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You can count on it: Coffee and tea are brewing 24-7 at the Carlock Book Café. But you never know what fantastic things you may come across when you stop by! We will bring you something unique each month. So make the Carlock Cyber Book Café a place you often visit virtually, and in person.

Cream and Sugar

Cream and Sugar

Special of the Month:
Eric Kotani Interview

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Eric Kotani, is a remarkable man. Born in Japan, he has been working at NASA for 44 years! Link to the guest's Homepage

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January 2010
Flavor of the Month:

Rice Pounding-Mochi–tsuki 餅つき

Mochi (餅) is a rice cake made of steamed glutinous rice pounded into paste and molded into a round shape and consumed as a New Year’s food in Japan. In preparation of the New Year’s Day in Japan, the making of Mochi (mochitsuki) is a family and cultral tradition. It is also used to make a seasonal ceremonial decoration called Kagami-mochi (鏡餅). This consists of two round mochi rice cakes, the smaller placed atop the larger, and a daidai (a Japanese bitter orange)—which is the smallest of the three—on top.

Kagami-mochi (鏡餅)
When I was a child, my mother used to call us Kagami- mochi sisters: top (old), small, and bottom (young) big. Our family had three daughters. My oldest sister was born just before the end of WWII in 1945. Due to food shortages during the war, she was born small and stayed short, under five feet. After the war more food became available. Children naturally became taller. The second sister grew to be 5’1”. I was the youngest of the three sisters, and thus became the tallest, albeit petite by the U.S. standards. The nickname of Kagami-mochi sisters thus came about.

Mochi-tsuki
Nowadays, we can buy mochi at Japanese grocery stores year-round. But as a child Mochi-tsuki (Mochitsuki is the traditional mochi-pounding ceremony in Japan) was a very important year-end family event, which took the entire morning, and every member of the family was involved in the endeavor. My mother used to rinse glutinous rice the night before, and soaked it in a large vat overnight. On the day of Mochi-tsuki everybody got up early and started steaming the soaked rice until it became the ideal consistency. The steaming hot rice was quickly turned over on a stone mortar called an usu. One person with a pallet pounded the hot rice, while another person tapped some water so that the mallet (kine pronounced "ki-neh") wouldn’t stick to the rice, and rotated the paste to get it pounded evenly. The rest of the family cut pounded rice into small pieces and formed them into the shape of a baseball cap. When I was very young, father took care of the pounding, and mother turned over the rice paste. As we three girls grew older, I became the pounder, and one of my sisters took care of rotating the rice paste. Being the Kagamimochi sisters, the biggest one had to take care of the job that required the hardest labor. As we grew older, we bought an electric Mochi cooker. We didn’t find time to keep the tradition. The granite usu still remains at my mother’s house, but it hasn’t been used for several decades.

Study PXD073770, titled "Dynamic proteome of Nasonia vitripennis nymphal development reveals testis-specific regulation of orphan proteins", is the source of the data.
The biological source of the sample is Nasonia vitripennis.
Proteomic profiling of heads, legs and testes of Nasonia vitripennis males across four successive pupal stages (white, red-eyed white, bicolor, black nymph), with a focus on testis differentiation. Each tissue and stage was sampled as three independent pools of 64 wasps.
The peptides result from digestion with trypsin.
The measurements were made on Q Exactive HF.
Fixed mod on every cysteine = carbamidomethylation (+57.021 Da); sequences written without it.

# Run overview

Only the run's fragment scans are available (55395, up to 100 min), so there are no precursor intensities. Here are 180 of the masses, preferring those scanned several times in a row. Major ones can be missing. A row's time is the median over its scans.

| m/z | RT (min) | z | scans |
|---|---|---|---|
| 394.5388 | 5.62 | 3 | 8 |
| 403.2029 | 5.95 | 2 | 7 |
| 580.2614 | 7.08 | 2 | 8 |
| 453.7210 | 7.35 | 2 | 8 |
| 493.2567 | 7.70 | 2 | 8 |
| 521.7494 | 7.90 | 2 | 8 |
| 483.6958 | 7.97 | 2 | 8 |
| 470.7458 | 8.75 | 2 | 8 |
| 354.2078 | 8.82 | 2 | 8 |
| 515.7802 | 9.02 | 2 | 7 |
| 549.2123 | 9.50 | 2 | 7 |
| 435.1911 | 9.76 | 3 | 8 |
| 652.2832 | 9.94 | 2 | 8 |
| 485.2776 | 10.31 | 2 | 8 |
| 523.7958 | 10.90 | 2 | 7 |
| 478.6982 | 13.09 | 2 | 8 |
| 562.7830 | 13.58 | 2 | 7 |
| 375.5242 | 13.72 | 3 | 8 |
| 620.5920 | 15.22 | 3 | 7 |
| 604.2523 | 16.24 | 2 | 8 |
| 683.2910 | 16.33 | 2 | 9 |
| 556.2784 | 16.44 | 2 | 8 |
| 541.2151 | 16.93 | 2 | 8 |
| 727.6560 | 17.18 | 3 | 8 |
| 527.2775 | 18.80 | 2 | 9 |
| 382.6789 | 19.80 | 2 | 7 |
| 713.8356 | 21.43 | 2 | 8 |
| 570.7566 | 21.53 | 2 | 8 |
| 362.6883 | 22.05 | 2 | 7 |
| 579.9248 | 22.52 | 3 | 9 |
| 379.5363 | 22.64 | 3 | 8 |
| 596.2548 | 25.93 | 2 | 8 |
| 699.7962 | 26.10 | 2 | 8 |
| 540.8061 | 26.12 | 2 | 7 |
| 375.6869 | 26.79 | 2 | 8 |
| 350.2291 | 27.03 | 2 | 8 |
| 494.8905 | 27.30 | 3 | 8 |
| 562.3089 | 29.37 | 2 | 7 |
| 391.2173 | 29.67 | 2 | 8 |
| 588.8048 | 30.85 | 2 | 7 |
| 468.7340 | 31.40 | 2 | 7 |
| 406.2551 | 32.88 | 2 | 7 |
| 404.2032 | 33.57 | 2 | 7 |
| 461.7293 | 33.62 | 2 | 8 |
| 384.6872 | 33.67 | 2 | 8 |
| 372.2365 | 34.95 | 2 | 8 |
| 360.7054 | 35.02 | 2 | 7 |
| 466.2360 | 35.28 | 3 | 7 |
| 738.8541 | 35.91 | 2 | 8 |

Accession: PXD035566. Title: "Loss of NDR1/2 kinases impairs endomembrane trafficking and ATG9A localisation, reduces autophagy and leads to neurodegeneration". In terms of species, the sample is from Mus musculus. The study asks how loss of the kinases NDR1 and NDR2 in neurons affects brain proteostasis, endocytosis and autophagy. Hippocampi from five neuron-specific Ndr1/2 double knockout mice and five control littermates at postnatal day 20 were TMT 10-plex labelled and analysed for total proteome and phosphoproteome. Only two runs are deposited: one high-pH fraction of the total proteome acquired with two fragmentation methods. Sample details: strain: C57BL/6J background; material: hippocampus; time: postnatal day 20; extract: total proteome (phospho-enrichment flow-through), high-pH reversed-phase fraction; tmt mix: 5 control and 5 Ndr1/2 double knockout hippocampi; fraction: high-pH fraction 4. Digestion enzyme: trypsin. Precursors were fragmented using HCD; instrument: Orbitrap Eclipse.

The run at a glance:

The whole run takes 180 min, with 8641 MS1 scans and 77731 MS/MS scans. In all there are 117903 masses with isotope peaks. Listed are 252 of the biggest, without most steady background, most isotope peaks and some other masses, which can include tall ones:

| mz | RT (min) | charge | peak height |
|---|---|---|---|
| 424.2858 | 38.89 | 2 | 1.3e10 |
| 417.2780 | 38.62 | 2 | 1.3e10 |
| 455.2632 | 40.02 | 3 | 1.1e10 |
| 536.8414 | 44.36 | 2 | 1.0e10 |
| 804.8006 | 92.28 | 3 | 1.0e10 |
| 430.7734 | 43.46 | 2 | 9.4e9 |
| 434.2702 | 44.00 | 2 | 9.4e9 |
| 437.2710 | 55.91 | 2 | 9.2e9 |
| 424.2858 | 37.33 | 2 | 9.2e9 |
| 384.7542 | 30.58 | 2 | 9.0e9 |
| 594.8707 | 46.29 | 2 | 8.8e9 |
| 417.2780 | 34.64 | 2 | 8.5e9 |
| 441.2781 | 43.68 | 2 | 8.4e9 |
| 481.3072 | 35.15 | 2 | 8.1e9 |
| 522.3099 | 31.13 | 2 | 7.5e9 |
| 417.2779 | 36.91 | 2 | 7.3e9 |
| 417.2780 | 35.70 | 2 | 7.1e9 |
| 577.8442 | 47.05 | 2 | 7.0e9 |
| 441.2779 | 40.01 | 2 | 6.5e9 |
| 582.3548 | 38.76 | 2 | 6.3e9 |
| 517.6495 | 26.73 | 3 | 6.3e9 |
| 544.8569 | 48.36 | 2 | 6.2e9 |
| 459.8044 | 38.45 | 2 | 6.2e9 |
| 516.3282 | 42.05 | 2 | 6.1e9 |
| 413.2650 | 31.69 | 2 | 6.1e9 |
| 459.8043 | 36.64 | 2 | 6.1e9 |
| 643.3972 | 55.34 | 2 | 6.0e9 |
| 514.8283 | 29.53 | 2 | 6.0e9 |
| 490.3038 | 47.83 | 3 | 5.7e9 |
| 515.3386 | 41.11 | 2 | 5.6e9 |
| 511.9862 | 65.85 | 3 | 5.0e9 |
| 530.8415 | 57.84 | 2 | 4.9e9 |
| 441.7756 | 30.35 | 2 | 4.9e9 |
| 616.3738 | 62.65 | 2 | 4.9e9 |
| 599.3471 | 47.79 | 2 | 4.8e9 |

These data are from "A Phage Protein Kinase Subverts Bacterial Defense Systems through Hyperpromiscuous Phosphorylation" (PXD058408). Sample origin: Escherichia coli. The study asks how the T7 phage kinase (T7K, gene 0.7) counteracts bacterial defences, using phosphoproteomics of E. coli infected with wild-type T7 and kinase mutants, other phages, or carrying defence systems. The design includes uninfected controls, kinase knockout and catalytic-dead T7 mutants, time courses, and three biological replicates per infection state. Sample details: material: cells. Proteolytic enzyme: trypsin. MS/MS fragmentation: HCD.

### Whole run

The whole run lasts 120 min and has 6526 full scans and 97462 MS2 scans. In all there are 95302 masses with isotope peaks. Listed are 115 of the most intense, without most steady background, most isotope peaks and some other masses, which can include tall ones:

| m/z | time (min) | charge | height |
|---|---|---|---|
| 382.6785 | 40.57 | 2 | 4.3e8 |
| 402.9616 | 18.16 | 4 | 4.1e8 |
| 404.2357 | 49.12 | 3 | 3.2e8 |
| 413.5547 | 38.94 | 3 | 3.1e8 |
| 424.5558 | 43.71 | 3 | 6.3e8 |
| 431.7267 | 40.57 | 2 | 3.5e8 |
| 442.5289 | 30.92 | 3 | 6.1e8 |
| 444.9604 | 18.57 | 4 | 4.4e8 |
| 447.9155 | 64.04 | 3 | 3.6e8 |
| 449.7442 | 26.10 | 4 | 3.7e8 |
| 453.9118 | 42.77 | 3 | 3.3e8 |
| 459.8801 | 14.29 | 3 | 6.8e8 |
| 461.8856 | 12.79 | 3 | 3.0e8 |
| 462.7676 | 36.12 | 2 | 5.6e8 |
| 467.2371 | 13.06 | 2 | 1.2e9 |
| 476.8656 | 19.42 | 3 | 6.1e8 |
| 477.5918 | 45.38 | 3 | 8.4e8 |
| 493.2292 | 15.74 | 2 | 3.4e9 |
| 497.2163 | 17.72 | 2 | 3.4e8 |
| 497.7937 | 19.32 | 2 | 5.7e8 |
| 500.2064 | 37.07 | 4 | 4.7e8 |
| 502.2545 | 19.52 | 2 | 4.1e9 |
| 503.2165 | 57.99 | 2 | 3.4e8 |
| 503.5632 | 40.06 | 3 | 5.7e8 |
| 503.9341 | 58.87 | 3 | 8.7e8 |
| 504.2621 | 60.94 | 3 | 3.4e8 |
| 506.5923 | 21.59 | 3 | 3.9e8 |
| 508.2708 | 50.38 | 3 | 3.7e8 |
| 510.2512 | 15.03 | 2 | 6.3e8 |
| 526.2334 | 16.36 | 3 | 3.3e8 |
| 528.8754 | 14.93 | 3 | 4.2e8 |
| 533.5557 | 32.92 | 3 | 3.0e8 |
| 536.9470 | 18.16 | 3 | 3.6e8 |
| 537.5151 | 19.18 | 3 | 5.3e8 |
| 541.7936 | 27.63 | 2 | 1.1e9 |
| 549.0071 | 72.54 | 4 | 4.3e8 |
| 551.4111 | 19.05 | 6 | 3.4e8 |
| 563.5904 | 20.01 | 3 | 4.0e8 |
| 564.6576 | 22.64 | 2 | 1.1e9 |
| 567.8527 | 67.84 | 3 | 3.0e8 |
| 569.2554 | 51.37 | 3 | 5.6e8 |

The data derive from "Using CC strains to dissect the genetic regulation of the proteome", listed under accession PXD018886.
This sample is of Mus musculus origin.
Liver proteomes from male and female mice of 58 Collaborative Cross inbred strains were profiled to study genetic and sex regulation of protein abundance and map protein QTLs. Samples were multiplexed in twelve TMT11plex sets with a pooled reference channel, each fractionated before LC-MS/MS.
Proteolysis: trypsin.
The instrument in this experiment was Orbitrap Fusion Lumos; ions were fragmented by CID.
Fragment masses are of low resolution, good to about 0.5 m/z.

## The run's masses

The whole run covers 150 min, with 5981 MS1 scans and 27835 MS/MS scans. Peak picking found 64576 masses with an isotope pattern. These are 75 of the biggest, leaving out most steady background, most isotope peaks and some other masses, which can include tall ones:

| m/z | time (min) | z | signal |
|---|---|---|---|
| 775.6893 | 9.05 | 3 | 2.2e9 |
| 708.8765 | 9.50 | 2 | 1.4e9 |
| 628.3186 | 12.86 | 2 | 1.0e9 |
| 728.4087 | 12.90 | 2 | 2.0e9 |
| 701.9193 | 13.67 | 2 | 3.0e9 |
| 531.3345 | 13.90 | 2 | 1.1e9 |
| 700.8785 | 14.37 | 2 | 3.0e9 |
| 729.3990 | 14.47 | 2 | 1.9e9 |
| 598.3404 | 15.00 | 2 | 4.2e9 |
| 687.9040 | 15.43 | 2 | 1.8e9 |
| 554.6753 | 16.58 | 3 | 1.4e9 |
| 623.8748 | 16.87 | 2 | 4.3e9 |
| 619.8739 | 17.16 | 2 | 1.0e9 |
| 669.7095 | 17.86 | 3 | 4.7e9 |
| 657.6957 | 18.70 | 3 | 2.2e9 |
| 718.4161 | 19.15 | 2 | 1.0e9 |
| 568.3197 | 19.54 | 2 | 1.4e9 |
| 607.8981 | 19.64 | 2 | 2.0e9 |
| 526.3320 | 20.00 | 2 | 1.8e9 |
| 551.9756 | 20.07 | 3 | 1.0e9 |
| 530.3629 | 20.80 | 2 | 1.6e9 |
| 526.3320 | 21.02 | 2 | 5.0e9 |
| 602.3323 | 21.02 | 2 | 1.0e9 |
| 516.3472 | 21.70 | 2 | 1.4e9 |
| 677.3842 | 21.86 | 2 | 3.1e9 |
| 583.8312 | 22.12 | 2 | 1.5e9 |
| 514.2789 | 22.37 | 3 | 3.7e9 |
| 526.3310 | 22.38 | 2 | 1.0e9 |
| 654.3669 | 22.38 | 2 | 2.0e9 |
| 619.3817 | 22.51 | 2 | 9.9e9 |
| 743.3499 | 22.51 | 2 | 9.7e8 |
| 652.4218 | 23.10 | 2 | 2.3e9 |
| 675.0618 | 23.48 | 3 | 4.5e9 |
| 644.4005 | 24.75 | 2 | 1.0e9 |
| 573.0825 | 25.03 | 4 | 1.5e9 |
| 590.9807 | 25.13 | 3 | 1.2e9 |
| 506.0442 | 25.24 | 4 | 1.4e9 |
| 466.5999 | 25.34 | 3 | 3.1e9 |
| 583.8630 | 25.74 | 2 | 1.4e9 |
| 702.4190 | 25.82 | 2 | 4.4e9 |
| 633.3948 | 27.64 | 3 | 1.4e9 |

On December 19, 2009, I had a chance to see a real Mochi-tsuki at the Midwest Buddhist Temple in Chicago. When I got there a little after 8:30 a.m., the event had already started. I saw one granite mortar and three electric mochi cookers. Around the stone usu were several men with pallets pounding steaming hot rice with great coordination. These men struck the rice paddies with their pallets with all their might. Rice has to be pounded while it’s hot. The men worked in a hurry. It could be quite dangerous. It seemed that some 120 people were there. Several generations of Japanese families were present, and I was very glad to see the tradition handed down to younger generations. Five hundred pounds of glutinous rice was pounded that day between 8:30 a.m. and 1:00 p.m. Rice paste was cut into small pieces and three-inch semi-spheres. Some batches were green with Japanese mugwort leaves, and some had sweetened red bean paste inside. I was invited to pound the rice, but I didn’t think my muscles would stand a chance to do the task properly as the strong men. So I politely declined the invitation.
More about mochi at Wikipedia.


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